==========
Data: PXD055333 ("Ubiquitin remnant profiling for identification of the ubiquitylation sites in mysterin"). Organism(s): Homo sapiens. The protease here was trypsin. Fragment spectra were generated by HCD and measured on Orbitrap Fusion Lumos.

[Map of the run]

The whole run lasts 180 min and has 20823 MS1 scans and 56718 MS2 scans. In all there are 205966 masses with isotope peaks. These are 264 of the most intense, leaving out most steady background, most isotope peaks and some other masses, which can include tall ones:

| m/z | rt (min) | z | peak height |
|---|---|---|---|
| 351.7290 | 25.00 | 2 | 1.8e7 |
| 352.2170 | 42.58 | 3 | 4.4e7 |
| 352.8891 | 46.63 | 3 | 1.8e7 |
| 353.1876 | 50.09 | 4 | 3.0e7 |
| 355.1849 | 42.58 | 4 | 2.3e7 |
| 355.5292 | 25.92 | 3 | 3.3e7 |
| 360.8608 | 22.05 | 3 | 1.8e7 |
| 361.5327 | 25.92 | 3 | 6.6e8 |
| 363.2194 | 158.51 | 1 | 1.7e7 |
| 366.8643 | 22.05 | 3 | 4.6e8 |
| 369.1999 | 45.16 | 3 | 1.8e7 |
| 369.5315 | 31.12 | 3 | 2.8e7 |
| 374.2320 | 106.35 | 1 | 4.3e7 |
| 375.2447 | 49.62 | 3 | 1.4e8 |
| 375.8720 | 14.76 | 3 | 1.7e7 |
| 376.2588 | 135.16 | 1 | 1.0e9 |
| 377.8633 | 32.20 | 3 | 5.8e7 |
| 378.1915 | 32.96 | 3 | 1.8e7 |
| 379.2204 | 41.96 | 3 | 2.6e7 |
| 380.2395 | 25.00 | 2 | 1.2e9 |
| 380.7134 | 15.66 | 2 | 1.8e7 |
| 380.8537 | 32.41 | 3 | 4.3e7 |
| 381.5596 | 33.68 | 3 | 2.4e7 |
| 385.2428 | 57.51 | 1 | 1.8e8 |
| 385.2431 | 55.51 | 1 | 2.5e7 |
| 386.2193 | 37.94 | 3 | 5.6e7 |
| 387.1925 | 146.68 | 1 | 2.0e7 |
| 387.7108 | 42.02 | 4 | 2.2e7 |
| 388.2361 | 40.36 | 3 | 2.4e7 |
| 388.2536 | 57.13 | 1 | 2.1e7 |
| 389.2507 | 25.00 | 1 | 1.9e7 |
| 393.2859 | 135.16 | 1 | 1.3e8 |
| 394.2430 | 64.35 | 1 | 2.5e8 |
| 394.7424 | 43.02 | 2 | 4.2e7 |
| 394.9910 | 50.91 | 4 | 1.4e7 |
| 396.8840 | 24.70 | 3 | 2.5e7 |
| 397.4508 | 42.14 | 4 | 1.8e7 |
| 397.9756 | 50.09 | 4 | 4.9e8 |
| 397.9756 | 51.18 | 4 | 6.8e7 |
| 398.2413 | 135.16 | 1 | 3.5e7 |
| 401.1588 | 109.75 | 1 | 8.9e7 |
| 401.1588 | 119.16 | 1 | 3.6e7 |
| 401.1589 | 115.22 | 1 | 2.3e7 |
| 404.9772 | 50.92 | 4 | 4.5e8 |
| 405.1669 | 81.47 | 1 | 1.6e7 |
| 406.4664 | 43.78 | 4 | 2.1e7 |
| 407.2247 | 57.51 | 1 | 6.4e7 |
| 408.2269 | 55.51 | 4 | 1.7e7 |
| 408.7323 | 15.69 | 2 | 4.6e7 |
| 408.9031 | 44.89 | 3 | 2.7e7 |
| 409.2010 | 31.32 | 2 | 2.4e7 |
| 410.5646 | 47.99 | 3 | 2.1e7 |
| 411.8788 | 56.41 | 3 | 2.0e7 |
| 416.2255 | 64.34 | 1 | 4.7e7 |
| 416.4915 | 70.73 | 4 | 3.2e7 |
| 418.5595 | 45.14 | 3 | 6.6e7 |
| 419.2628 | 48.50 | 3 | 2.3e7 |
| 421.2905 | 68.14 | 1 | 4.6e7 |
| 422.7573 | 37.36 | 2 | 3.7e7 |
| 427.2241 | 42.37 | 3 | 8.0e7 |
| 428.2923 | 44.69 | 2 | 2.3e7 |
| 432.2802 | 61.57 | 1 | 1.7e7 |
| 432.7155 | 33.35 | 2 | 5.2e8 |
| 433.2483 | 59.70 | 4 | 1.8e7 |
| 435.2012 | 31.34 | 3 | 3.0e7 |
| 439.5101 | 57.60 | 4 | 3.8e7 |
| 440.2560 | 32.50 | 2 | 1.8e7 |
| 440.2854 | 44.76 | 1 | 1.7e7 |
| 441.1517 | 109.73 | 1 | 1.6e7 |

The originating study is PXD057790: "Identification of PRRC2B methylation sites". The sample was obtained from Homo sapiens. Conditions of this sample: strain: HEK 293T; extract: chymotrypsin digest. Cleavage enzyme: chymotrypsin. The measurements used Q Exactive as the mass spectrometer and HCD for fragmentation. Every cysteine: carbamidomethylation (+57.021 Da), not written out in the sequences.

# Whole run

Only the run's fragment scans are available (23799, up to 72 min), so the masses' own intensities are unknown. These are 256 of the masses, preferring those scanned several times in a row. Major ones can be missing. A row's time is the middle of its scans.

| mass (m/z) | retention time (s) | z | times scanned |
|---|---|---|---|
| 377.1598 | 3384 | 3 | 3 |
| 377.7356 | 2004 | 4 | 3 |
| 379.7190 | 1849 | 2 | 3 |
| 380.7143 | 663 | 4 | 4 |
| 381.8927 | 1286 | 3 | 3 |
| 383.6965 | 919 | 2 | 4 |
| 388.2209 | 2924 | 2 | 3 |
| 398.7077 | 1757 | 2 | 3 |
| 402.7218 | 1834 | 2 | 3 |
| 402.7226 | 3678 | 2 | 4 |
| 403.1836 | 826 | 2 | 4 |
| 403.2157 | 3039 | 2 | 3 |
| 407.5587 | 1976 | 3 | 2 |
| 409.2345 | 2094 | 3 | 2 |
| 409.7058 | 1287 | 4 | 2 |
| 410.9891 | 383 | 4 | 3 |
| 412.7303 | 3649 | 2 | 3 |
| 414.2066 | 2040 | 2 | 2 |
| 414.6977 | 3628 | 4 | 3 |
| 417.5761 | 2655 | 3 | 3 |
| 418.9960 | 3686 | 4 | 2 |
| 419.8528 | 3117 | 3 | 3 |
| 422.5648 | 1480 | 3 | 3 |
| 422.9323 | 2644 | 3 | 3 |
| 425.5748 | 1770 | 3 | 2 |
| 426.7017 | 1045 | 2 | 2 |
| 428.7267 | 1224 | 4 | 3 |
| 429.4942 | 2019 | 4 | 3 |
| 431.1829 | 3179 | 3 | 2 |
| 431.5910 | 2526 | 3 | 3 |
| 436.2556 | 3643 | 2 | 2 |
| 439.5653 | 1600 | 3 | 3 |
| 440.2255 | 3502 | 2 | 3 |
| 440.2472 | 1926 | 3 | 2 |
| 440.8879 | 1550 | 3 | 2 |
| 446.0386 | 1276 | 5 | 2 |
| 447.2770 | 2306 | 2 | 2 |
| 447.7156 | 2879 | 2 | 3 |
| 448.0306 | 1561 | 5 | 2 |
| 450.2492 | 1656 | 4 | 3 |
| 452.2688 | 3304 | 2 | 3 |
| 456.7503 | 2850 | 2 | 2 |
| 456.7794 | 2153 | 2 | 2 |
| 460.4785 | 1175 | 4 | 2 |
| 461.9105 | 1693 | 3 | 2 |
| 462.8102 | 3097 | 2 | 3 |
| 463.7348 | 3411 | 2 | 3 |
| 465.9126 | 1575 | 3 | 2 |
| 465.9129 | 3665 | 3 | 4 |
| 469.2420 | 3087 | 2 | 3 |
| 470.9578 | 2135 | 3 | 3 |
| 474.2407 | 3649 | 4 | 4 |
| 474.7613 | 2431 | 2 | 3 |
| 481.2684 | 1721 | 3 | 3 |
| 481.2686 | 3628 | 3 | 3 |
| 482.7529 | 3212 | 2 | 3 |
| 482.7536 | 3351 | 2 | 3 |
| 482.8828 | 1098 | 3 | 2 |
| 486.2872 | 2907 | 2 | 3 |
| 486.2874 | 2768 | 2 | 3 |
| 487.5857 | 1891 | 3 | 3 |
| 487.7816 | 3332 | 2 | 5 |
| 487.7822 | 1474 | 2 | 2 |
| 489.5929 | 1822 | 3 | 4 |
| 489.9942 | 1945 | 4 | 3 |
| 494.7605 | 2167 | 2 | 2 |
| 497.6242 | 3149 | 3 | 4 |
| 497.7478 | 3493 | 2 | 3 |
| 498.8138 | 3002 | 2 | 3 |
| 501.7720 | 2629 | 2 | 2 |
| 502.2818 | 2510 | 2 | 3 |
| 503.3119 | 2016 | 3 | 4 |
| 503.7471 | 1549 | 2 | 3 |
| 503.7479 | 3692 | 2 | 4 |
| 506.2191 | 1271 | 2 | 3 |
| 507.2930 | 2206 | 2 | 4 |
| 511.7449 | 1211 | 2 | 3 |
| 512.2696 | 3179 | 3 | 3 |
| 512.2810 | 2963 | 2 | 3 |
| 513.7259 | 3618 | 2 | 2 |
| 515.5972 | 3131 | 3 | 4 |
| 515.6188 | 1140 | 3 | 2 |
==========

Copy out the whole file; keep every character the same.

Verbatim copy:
Data: PXD055333 ("Ubiquitin remnant profiling for identification of the ubiquitylation sites in mysterin"). Organism(s): Homo sapiens. The protease here was trypsin. Fragment spectra were generated by HCD and measured on Orbitrap Fusion Lumos.

[Map of the run]

The whole run lasts 180 min and has 20823 MS1 scans and 56718 MS2 scans. In all there are 205966 masses with isotope peaks. These are 264 of the most intense, leaving out most steady background, most isotope peaks and some other masses, which can include tall ones:

| m/z | rt (min) | z | peak height |
|---|---|---|---|
| 351.7290 | 25.00 | 2 | 1.8e7 |
| 352.2170 | 42.58 | 3 | 4.4e7 |
| 352.8891 | 46.63 | 3 | 1.8e7 |
| 353.1876 | 50.09 | 4 | 3.0e7 |
| 355.1849 | 42.58 | 4 | 2.3e7 |
| 355.5292 | 25.92 | 3 | 3.3e7 |
| 360.8608 | 22.05 | 3 | 1.8e7 |
| 361.5327 | 25.92 | 3 | 6.6e8 |
| 363.2194 | 158.51 | 1 | 1.7e7 |
| 366.8643 | 22.05 | 3 | 4.6e8 |
| 369.1999 | 45.16 | 3 | 1.8e7 |
| 369.5315 | 31.12 | 3 | 2.8e7 |
| 374.2320 | 106.35 | 1 | 4.3e7 |
| 375.2447 | 49.62 | 3 | 1.4e8 |
| 375.8720 | 14.76 | 3 | 1.7e7 |
| 376.2588 | 135.16 | 1 | 1.0e9 |
| 377.8633 | 32.20 | 3 | 5.8e7 |
| 378.1915 | 32.96 | 3 | 1.8e7 |
| 379.2204 | 41.96 | 3 | 2.6e7 |
| 380.2395 | 25.00 | 2 | 1.2e9 |
| 380.7134 | 15.66 | 2 | 1.8e7 |
| 380.8537 | 32.41 | 3 | 4.3e7 |
| 381.5596 | 33.68 | 3 | 2.4e7 |
| 385.2428 | 57.51 | 1 | 1.8e8 |
| 385.2431 | 55.51 | 1 | 2.5e7 |
| 386.2193 | 37.94 | 3 | 5.6e7 |
| 387.1925 | 146.68 | 1 | 2.0e7 |
| 387.7108 | 42.02 | 4 | 2.2e7 |
| 388.2361 | 40.36 | 3 | 2.4e7 |
| 388.2536 | 57.13 | 1 | 2.1e7 |
| 389.2507 | 25.00 | 1 | 1.9e7 |
| 393.2859 | 135.16 | 1 | 1.3e8 |
| 394.2430 | 64.35 | 1 | 2.5e8 |
| 394.7424 | 43.02 | 2 | 4.2e7 |
| 394.9910 | 50.91 | 4 | 1.4e7 |
| 396.8840 | 24.70 | 3 | 2.5e7 |
| 397.4508 | 42.14 | 4 | 1.8e7 |
| 397.9756 | 50.09 | 4 | 4.9e8 |
| 397.9756 | 51.18 | 4 | 6.8e7 |
| 398.2413 | 135.16 | 1 | 3.5e7 |
| 401.1588 | 109.75 | 1 | 8.9e7 |
| 401.1588 | 119.16 | 1 | 3.6e7 |
| 401.1589 | 115.22 | 1 | 2.3e7 |
| 404.9772 | 50.92 | 4 | 4.5e8 |
| 405.1669 | 81.47 | 1 | 1.6e7 |
| 406.4664 | 43.78 | 4 | 2.1e7 |
| 407.2247 | 57.51 | 1 | 6.4e7 |
| 408.2269 | 55.51 | 4 | 1.7e7 |
| 408.7323 | 15.69 | 2 | 4.6e7 |
| 408.9031 | 44.89 | 3 | 2.7e7 |
| 409.2010 | 31.32 | 2 | 2.4e7 |
| 410.5646 | 47.99 | 3 | 2.1e7 |
| 411.8788 | 56.41 | 3 | 2.0e7 |
| 416.2255 | 64.34 | 1 | 4.7e7 |
| 416.4915 | 70.73 | 4 | 3.2e7 |
| 418.5595 | 45.14 | 3 | 6.6e7 |
| 419.2628 | 48.50 | 3 | 2.3e7 |
| 421.2905 | 68.14 | 1 | 4.6e7 |
| 422.7573 | 37.36 | 2 | 3.7e7 |
| 427.2241 | 42.37 | 3 | 8.0e7 |
| 428.2923 | 44.69 | 2 | 2.3e7 |
| 432.2802 | 61.57 | 1 | 1.7e7 |
| 432.7155 | 33.35 | 2 | 5.2e8 |
| 433.2483 | 59.70 | 4 | 1.8e7 |
| 435.2012 | 31.34 | 3 | 3.0e7 |
| 439.5101 | 57.60 | 4 | 3.8e7 |
| 440.2560 | 32.50 | 2 | 1.8e7 |
| 440.2854 | 44.76 | 1 | 1.7e7 |
| 441.1517 | 109.73 | 1 | 1.6e7 |

The originating study is PXD057790: "Identification of PRRC2B methylation sites". The sample was obtained from Homo sapiens. Conditions of this sample: strain: HEK 293T; extract: chymotrypsin digest. Cleavage enzyme: chymotrypsin. The measurements used Q Exactive as the mass spectrometer and HCD for fragmentation. Every cysteine: carbamidomethylation (+57.021 Da), not written out in the sequences.

# Whole run

Only the run's fragment scans are available (23799, up to 72 min), so the masses' own intensities are unknown. These are 256 of the masses, preferring those scanned several times in a row. Major ones can be missing. A row's time is the middle of its scans.

| mass (m/z) | retention time (s) | z | times scanned |
|---|---|---|---|
| 377.1598 | 3384 | 3 | 3 |
| 377.7356 | 2004 | 4 | 3 |
| 379.7190 | 1849 | 2 | 3 |
| 380.7143 | 663 | 4 | 4 |
| 381.8927 | 1286 | 3 | 3 |
| 383.6965 | 919 | 2 | 4 |
| 388.2209 | 2924 | 2 | 3 |
| 398.7077 | 1757 | 2 | 3 |
| 402.7218 | 1834 | 2 | 3 |
| 402.7226 | 3678 | 2 | 4 |
| 403.1836 | 826 | 2 | 4 |
| 403.2157 | 3039 | 2 | 3 |
| 407.5587 | 1976 | 3 | 2 |
| 409.2345 | 2094 | 3 | 2 |
| 409.7058 | 1287 | 4 | 2 |
| 410.9891 | 383 | 4 | 3 |
| 412.7303 | 3649 | 2 | 3 |
| 414.2066 | 2040 | 2 | 2 |
| 414.6977 | 3628 | 4 | 3 |
| 417.5761 | 2655 | 3 | 3 |
| 418.9960 | 3686 | 4 | 2 |
| 419.8528 | 3117 | 3 | 3 |
| 422.5648 | 1480 | 3 | 3 |
| 422.9323 | 2644 | 3 | 3 |
| 425.5748 | 1770 | 3 | 2 |
| 426.7017 | 1045 | 2 | 2 |
| 428.7267 | 1224 | 4 | 3 |
| 429.4942 | 2019 | 4 | 3 |
| 431.1829 | 3179 | 3 | 2 |
| 431.5910 | 2526 | 3 | 3 |
| 436.2556 | 3643 | 2 | 2 |
| 439.5653 | 1600 | 3 | 3 |
| 440.2255 | 3502 | 2 | 3 |
| 440.2472 | 1926 | 3 | 2 |
| 440.8879 | 1550 | 3 | 2 |
| 446.0386 | 1276 | 5 | 2 |
| 447.2770 | 2306 | 2 | 2 |
| 447.7156 | 2879 | 2 | 3 |
| 448.0306 | 1561 | 5 | 2 |
| 450.2492 | 1656 | 4 | 3 |
| 452.2688 | 3304 | 2 | 3 |
| 456.7503 | 2850 | 2 | 2 |
| 456.7794 | 2153 | 2 | 2 |
| 460.4785 | 1175 | 4 | 2 |
| 461.9105 | 1693 | 3 | 2 |
| 462.8102 | 3097 | 2 | 3 |
| 463.7348 | 3411 | 2 | 3 |
| 465.9126 | 1575 | 3 | 2 |
| 465.9129 | 3665 | 3 | 4 |
| 469.2420 | 3087 | 2 | 3 |
| 470.9578 | 2135 | 3 | 3 |
| 474.2407 | 3649 | 4 | 4 |
| 474.7613 | 2431 | 2 | 3 |
| 481.2684 | 1721 | 3 | 3 |
| 481.2686 | 3628 | 3 | 3 |
| 482.7529 | 3212 | 2 | 3 |
| 482.7536 | 3351 | 2 | 3 |
| 482.8828 | 1098 | 3 | 2 |
| 486.2872 | 2907 | 2 | 3 |
| 486.2874 | 2768 | 2 | 3 |
| 487.5857 | 1891 | 3 | 3 |
| 487.7816 | 3332 | 2 | 5 |
| 487.7822 | 1474 | 2 | 2 |
| 489.5929 | 1822 | 3 | 4 |
| 489.9942 | 1945 | 4 | 3 |
| 494.7605 | 2167 | 2 | 2 |
| 497.6242 | 3149 | 3 | 4 |
| 497.7478 | 3493 | 2 | 3 |
| 498.8138 | 3002 | 2 | 3 |
| 501.7720 | 2629 | 2 | 2 |
| 502.2818 | 2510 | 2 | 3 |
| 503.3119 | 2016 | 3 | 4 |
| 503.7471 | 1549 | 2 | 3 |
| 503.7479 | 3692 | 2 | 4 |
| 506.2191 | 1271 | 2 | 3 |
| 507.2930 | 2206 | 2 | 4 |
| 511.7449 | 1211 | 2 | 3 |
| 512.2696 | 3179 | 3 | 3 |
| 512.2810 | 2963 | 2 | 3 |
| 513.7259 | 3618 | 2 | 2 |
| 515.5972 | 3131 | 3 | 4 |
| 515.6188 | 1140 | 3 | 2 |